- decomposing or decaying; putrid; tainted, foul, or bad-smelling.
- corrupt or morally offensive.
- wretchedly bad, unpleasant, or unsatisfactory; miserable: a rotten piece of work; a rotten day at the office.
- contemptible; despicable: a rotten little liar; a rotten trick.
- (of soil, rocks, etc.) soft, yielding, or friable as the result of decomposition.
- Australian Slang. drunk.
Origin of rotten
SynonymsSee more synonyms on Thesaurus.com
Examples from the Web for rottenness
But each and every one of them has personal experience of the rottenness of the system.The Protests in Moscow Will Not Spark a Russian Spring
December 14, 2011
The earth is corrupt, science only serves to show its rottenness.Doctor Pascal
One thing he teaches, that there is rottenness where he appears.Essays, First Series
Ralph Waldo Emerson
What rottenness was within that gilded splendor by which she was surrounded!The Daltons, Volume II (of II)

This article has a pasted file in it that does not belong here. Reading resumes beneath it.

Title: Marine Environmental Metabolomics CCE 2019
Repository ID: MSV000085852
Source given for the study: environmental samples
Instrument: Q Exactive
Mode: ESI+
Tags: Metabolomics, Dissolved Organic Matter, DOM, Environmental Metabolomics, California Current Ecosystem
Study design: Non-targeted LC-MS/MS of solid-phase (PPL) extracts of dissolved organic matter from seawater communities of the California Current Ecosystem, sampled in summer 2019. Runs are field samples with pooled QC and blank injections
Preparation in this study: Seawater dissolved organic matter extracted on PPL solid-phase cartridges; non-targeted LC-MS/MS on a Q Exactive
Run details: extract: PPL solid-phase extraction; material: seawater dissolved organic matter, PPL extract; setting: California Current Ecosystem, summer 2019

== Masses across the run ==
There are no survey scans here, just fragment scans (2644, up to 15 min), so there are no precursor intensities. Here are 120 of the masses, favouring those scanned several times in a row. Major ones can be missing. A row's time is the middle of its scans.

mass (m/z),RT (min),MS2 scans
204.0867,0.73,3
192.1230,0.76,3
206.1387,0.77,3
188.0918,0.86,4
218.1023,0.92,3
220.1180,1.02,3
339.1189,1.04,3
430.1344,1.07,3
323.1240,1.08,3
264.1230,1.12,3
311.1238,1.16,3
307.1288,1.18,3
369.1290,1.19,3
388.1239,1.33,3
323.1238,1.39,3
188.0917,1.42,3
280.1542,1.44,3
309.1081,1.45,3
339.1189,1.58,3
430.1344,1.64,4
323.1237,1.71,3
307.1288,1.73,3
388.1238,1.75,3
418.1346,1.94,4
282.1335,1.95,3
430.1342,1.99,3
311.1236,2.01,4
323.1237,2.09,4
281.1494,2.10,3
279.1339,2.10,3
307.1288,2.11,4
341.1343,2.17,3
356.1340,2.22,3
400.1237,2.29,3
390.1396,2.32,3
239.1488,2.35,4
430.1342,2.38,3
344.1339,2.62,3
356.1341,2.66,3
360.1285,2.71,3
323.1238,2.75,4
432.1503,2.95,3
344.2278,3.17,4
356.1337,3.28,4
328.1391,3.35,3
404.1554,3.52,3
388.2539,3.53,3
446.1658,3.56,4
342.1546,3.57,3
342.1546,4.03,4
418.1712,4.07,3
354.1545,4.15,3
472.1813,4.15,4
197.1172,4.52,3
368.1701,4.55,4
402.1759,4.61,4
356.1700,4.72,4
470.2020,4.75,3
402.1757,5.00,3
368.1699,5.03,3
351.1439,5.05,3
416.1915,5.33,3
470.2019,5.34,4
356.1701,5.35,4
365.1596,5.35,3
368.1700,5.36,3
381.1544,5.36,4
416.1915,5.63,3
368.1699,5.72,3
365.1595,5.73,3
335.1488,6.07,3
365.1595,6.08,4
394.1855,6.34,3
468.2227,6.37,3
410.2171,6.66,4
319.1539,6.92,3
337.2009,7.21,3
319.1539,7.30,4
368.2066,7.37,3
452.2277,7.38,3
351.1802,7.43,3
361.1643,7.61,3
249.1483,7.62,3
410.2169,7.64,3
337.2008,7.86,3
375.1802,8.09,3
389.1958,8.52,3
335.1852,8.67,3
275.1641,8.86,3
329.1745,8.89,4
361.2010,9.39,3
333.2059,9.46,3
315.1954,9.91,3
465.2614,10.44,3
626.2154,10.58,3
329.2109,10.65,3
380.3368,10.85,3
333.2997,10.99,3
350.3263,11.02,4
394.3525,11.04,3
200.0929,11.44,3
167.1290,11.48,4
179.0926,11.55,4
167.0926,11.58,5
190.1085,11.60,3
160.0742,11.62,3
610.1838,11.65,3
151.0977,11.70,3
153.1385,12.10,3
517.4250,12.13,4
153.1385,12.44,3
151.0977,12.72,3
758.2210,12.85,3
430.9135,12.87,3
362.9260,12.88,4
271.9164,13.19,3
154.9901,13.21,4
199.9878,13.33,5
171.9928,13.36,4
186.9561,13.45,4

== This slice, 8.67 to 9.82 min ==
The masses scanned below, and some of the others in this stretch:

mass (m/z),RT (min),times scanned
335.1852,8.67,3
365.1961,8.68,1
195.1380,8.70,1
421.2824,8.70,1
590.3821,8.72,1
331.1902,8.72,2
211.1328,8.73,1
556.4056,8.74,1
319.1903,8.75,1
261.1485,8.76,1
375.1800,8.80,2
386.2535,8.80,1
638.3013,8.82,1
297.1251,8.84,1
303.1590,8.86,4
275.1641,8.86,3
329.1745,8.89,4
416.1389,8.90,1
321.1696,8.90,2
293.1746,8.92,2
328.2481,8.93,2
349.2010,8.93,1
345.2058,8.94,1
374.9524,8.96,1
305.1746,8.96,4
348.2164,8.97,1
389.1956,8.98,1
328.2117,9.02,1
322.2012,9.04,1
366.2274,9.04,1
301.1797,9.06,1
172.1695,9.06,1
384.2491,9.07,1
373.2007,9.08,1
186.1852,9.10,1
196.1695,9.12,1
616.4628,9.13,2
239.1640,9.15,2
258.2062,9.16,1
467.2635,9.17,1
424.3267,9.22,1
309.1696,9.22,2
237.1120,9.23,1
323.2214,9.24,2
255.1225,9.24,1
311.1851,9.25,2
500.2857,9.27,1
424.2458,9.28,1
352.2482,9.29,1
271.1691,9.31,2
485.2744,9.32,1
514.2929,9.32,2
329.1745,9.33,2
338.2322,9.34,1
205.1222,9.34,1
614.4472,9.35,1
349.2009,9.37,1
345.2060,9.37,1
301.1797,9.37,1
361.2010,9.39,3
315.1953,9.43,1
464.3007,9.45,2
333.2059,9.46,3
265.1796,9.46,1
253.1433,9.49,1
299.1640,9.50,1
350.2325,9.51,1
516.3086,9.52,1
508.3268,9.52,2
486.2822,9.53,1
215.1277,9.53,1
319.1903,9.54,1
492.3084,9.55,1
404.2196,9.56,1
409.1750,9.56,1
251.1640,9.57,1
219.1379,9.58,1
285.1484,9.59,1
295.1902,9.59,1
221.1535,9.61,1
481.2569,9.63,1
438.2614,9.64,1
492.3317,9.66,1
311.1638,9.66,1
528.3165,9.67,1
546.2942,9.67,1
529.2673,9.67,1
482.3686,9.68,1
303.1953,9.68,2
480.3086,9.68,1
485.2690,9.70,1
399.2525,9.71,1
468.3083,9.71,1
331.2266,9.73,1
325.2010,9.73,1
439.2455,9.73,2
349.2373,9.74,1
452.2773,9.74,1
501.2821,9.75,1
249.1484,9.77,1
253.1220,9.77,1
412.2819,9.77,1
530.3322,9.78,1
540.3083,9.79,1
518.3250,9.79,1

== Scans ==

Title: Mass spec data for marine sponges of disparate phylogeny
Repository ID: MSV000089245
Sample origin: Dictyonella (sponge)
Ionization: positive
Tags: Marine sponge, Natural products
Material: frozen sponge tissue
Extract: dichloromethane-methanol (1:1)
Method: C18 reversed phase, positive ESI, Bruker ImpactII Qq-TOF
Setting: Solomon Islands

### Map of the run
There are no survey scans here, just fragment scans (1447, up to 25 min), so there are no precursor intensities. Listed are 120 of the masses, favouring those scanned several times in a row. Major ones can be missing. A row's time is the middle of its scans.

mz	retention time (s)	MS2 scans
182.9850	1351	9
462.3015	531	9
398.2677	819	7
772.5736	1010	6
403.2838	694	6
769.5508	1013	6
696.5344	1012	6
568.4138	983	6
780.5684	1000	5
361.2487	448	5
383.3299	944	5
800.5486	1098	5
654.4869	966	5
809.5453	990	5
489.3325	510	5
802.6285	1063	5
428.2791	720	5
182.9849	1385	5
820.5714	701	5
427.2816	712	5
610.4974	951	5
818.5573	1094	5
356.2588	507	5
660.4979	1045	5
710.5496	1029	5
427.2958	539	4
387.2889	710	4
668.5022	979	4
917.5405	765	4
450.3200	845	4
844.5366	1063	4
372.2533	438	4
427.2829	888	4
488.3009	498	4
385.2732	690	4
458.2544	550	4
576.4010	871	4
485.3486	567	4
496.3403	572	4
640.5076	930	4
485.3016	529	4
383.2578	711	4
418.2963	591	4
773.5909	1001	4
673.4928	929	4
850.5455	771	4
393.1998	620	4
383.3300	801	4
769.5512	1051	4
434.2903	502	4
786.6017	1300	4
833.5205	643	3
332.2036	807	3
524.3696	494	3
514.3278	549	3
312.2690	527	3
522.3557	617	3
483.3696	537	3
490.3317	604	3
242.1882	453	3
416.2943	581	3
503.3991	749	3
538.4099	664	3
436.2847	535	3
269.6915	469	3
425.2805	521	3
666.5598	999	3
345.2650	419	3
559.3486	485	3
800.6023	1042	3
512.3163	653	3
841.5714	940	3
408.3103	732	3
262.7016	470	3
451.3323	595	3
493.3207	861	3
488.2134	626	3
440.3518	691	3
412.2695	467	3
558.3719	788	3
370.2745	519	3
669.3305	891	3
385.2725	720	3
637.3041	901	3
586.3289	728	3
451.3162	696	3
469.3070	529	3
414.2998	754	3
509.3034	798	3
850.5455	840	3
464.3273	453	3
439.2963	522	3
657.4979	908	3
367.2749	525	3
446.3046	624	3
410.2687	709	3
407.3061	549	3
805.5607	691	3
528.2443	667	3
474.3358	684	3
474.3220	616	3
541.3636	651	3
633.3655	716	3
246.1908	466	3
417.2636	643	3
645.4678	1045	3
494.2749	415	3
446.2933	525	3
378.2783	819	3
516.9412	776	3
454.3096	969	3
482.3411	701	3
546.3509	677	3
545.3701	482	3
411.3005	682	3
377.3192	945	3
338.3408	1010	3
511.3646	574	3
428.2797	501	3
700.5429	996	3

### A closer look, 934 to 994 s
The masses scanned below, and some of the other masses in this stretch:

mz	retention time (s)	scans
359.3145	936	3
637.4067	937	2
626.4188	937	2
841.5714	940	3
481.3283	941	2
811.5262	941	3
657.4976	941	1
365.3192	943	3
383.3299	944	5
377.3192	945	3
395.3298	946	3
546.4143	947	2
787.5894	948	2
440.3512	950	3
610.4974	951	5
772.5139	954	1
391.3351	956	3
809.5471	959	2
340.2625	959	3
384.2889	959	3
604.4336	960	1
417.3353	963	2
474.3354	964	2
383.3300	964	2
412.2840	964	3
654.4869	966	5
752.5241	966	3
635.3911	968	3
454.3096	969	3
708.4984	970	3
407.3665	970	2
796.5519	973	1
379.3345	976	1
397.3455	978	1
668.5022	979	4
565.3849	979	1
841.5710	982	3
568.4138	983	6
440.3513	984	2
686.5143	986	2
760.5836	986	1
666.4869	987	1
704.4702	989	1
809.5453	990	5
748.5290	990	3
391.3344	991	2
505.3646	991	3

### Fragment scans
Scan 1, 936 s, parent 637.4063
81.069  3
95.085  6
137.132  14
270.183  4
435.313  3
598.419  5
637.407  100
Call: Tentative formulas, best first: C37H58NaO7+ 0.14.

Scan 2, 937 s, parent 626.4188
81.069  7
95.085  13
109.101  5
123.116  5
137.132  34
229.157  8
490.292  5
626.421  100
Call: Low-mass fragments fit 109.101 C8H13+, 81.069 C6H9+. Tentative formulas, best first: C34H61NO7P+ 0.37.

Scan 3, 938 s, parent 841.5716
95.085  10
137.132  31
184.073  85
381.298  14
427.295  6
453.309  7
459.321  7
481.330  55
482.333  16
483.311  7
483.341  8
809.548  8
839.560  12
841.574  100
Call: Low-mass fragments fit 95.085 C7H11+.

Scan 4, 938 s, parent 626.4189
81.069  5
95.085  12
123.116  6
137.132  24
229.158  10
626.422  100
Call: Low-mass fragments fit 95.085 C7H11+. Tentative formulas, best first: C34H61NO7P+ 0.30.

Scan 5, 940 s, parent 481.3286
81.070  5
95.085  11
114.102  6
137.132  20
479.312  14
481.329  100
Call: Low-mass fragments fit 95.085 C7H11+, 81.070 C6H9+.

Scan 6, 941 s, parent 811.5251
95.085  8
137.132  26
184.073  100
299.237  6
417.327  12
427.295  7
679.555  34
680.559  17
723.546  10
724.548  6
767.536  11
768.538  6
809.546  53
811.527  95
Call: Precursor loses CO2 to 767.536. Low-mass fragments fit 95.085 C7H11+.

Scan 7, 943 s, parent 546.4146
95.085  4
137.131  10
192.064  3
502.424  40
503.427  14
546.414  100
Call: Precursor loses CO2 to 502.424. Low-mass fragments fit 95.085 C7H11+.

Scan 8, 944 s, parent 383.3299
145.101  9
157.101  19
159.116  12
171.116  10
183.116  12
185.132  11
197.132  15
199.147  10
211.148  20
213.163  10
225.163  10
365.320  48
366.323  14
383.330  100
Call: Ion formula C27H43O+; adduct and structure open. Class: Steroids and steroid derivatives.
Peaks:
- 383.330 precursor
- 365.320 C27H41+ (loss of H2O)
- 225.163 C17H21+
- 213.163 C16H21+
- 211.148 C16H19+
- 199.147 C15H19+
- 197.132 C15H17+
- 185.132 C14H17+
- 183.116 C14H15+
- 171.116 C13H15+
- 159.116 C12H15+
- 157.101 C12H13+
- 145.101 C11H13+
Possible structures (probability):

Charles James Lever
What right have they to propagate the rottenness of their minds and bodies?The Crooked House
Only the rottenness in him hasn't broke out because of the weed.The Heart of Unaga
- affected with rot; decomposing, decaying, or putrid
- breaking up, esp through age or hard use; disintegratingrotten ironwork
- morally despicable or corrupt
- untrustworthy, disloyal, or treacherous
- informal unpleasant, unfortunate, or nastyrotten luck; rotten weather
- informal unsatisfactory or poorrotten workmanship
- informal miserably unwell
- informal distressed, uncomfortable, and embarrassedI felt rotten when I told him to go
- (of rocks, soils, etc) soft and crumbling, esp as a result of weathering
- slang, mainly Australian and NZ intoxicated; drunk
- extremely; very muchmen fancy her rotten
Word Origin and History for rottenness
c.1300, from a Scandinavian source akin to Old Norse rotinn "decayed," past participle of verb related to rotna "to decay," from Proto-Germanic stem *rut- (see rot (v.)). Sense of "corrupt" is from late 14c.; weakened sense of "bad" first recorded 1881. Rotten apple is from a saying traced back to at least 1528: "For one rotten apple lytell and lytell putrifieth an whole heape." The Rotten Row in London and elsewhere probably is from a different word, but of uncertain origin.